Folding wings

The US Navy has got folding wing aircraft since essentially the dawn of carrier aviation. They are pretty much required in this day and age to save space aboard aircraft carriers because of the size of the aircraft in use. The F-35C, despite being the smaller of the two combat aircraft the US Navy employs, still has a wingspan of 43 feet. The F/A-18 has a 45 foot wingspan, the E-2 has an over 80 foot wingspan. So, they are pretty massive.

Can an aircraft fly with its wings folded?

A-7 pilot taking off with wings folded

David Tussey, former US Navy A-7E Corsair II pilot, recalls on Quora;

‘I did fly with a Naval Aviator who had once taken off in the venerable A-7E with the wings folded. And remarkably, he made it back to land safely. No harm. No foul. But it was quite the story in the A-7 Community.

‘The squadron involved was performing night carrier landing practice out of NAS Lemoore, CA. They were “hotseating” pilots, meaning, while the aircraft was still running (often while it was refueling), they would have one pilot get out, and another get it, and right back off you would go. So, you can see that this hectic pace of get in the airplane and get out there flying could create an opportunity for things to go wrong.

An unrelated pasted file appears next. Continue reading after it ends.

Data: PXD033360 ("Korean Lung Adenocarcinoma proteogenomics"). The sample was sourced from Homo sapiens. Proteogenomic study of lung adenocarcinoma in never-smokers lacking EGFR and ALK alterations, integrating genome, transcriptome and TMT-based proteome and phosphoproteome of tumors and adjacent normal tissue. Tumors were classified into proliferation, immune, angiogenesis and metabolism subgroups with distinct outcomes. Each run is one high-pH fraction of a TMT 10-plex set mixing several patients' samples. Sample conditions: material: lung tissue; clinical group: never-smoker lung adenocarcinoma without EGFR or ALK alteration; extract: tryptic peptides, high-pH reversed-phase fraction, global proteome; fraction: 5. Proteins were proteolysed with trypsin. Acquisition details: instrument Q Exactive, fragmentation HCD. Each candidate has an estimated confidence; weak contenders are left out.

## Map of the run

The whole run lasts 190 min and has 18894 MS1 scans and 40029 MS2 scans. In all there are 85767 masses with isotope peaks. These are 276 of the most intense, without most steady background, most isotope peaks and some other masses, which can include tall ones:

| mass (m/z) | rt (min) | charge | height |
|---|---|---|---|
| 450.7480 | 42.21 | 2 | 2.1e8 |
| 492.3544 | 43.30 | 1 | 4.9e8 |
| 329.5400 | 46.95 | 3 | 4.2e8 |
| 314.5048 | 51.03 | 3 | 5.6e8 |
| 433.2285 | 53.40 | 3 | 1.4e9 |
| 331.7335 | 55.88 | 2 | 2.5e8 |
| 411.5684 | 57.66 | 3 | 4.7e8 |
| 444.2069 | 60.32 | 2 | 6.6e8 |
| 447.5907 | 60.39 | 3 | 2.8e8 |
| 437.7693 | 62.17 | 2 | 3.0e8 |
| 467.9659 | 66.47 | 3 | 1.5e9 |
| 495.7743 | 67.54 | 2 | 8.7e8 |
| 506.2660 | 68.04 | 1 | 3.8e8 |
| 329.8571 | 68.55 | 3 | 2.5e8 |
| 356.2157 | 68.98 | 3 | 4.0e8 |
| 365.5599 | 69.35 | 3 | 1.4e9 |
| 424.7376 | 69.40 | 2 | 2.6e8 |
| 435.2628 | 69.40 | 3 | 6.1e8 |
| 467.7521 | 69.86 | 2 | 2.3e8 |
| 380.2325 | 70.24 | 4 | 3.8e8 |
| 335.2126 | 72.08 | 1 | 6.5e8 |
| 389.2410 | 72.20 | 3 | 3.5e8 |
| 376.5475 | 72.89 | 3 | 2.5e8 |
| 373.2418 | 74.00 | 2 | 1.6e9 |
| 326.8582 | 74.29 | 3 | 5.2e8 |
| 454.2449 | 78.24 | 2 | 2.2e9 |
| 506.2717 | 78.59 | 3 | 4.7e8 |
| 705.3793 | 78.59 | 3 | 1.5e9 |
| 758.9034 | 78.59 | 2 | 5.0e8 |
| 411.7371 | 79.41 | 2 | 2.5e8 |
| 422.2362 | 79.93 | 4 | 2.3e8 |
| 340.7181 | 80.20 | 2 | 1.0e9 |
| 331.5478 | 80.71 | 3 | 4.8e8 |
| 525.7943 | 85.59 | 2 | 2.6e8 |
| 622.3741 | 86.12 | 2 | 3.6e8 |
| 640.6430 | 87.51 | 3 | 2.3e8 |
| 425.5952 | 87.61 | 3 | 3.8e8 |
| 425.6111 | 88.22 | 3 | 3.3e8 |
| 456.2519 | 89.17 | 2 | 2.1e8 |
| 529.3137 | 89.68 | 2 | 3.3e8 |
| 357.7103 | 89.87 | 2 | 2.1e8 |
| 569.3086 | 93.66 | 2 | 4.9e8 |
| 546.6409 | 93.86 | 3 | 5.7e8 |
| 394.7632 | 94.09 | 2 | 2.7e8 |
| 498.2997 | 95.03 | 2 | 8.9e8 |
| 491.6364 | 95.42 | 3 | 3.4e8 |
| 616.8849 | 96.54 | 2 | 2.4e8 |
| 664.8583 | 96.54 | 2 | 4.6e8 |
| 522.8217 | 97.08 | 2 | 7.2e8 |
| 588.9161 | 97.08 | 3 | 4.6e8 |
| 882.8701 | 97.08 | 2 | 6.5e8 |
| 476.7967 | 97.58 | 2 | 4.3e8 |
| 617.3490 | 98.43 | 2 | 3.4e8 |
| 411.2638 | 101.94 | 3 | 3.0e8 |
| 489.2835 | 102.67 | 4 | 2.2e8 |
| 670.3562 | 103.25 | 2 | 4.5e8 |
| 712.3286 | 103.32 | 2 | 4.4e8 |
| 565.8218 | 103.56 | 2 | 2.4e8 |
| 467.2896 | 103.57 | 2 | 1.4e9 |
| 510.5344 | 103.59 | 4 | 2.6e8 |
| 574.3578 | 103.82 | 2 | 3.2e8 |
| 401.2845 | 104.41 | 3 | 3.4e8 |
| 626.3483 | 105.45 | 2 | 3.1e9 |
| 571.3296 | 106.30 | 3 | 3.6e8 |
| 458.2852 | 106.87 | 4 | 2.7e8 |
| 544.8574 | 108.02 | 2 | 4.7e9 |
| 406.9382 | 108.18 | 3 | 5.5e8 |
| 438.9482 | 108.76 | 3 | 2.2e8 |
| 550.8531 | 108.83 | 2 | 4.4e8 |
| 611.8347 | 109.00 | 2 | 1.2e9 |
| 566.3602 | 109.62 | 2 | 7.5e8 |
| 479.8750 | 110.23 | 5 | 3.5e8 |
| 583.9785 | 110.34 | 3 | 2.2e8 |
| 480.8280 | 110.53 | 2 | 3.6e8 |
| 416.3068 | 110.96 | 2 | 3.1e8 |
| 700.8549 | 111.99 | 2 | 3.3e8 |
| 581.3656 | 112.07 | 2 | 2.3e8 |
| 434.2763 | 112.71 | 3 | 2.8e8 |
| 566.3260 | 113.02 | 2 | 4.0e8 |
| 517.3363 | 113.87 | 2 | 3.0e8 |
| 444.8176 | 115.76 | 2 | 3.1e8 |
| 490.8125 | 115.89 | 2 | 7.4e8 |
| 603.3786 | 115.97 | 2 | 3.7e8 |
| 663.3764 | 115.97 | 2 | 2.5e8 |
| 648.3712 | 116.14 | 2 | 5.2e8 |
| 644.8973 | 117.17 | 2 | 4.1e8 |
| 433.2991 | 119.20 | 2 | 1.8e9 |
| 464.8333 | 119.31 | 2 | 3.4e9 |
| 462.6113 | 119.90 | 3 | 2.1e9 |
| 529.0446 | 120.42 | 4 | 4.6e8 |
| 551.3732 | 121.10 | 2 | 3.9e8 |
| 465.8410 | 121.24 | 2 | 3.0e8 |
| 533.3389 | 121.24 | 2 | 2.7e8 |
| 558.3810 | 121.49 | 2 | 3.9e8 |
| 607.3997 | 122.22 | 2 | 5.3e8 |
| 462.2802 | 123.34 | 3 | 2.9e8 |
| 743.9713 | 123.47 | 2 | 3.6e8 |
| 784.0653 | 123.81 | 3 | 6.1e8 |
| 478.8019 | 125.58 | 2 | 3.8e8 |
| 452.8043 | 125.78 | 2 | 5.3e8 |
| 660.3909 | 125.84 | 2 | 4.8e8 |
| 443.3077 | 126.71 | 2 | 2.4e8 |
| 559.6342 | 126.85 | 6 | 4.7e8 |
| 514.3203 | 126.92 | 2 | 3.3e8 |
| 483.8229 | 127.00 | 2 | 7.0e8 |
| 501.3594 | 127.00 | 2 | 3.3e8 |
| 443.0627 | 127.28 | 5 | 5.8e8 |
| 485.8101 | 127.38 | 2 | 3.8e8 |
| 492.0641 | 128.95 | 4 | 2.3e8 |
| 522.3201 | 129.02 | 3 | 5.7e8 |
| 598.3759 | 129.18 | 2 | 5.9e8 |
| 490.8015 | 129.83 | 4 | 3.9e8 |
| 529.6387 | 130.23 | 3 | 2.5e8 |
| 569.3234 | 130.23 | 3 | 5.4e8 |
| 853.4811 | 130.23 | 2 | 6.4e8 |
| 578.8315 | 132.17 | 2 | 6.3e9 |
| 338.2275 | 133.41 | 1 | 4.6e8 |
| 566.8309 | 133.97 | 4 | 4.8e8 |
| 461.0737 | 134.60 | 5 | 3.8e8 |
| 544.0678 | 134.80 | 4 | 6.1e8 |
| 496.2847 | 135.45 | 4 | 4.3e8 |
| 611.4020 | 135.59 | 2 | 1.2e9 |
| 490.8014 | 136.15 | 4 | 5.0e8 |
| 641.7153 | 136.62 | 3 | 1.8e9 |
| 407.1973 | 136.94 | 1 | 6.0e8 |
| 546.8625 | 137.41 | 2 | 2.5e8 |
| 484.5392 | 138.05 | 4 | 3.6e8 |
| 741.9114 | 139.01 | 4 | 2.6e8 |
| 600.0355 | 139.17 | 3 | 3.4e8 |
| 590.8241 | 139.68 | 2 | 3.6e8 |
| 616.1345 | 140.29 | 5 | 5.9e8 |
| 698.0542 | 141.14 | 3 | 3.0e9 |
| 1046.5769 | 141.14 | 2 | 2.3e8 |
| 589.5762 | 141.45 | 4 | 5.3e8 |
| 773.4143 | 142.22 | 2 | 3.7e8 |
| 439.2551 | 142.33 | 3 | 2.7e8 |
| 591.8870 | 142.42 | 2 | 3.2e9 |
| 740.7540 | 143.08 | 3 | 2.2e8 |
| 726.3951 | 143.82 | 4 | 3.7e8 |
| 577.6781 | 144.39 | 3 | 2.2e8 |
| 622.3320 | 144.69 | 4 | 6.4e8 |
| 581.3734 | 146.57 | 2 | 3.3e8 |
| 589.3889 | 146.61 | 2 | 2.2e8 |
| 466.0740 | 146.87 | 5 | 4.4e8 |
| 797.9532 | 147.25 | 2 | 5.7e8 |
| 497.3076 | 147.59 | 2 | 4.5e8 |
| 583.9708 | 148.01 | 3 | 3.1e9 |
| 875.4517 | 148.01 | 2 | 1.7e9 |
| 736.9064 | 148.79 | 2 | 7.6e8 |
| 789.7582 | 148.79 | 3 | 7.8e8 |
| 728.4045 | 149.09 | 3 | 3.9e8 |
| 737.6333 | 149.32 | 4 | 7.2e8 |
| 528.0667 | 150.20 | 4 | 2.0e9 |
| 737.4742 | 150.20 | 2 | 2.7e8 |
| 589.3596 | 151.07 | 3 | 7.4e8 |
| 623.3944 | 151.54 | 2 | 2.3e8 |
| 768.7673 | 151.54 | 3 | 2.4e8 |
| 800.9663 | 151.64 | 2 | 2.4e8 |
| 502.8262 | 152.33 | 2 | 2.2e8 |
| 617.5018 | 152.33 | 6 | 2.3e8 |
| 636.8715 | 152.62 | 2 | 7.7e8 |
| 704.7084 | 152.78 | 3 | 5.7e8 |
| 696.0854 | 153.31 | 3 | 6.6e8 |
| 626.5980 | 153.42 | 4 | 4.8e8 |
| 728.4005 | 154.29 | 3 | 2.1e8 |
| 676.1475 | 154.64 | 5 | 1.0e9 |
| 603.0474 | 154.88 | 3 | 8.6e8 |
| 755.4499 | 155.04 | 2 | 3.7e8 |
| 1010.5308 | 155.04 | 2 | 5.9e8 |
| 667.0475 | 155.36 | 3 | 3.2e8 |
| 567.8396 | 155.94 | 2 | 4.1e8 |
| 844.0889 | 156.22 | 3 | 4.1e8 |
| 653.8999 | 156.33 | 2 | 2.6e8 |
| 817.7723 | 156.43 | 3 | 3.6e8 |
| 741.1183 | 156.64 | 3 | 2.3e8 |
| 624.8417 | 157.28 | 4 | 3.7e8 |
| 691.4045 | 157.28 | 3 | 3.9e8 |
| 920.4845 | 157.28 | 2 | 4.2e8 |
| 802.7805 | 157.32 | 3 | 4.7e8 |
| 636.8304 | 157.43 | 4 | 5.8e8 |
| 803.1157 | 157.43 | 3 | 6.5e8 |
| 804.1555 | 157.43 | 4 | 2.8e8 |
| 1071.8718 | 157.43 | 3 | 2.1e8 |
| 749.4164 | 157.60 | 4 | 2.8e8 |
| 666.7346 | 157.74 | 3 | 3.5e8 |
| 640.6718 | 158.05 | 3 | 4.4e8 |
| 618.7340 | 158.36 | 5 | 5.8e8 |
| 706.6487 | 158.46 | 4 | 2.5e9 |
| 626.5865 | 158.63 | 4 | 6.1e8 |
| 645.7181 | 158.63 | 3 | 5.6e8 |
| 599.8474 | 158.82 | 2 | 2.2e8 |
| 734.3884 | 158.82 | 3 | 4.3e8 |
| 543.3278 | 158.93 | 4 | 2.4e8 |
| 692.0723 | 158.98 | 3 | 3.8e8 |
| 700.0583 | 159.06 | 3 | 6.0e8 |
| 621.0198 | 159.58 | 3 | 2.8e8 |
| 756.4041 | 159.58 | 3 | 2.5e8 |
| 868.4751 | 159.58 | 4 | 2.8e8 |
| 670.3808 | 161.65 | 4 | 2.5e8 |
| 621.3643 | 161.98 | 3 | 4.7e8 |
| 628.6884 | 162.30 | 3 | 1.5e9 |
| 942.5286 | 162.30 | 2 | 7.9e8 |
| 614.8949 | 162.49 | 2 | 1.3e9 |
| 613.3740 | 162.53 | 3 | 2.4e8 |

‘In this case, the A-7 was lightly loaded (for the carrier landing practice), it was night, and the pilot did a “hot seat” while the aircraft was in the fuel pits refueling. There was no “final checker” so the pilot taxied out after refueling, and headed for the runway to takeoff. He did not notice that the wings were folded.

Landing safely

‘He did take off, realized the extreme position he was in, declared an emergency, and was able (somehow) to muscle the airplane around the pattern and land safely. Jesus H. C****t.’

Tussey concludes;

‘The guy was a terrific pilot with Vietnam experience, and the incident didn’t hurt his career as there was no damage…just a violation of NATOPS. But boy did he earn a reputation in the community, and a lot of laughter.’

VA-86 A-7 Print
This print is available in multiple sizes from – CLICK HERE TO GET YOURS. A-7E Corsair II VA-86 Sidewinders, AJ400 / 159292 / 1977

Photo credit: U.S. Navy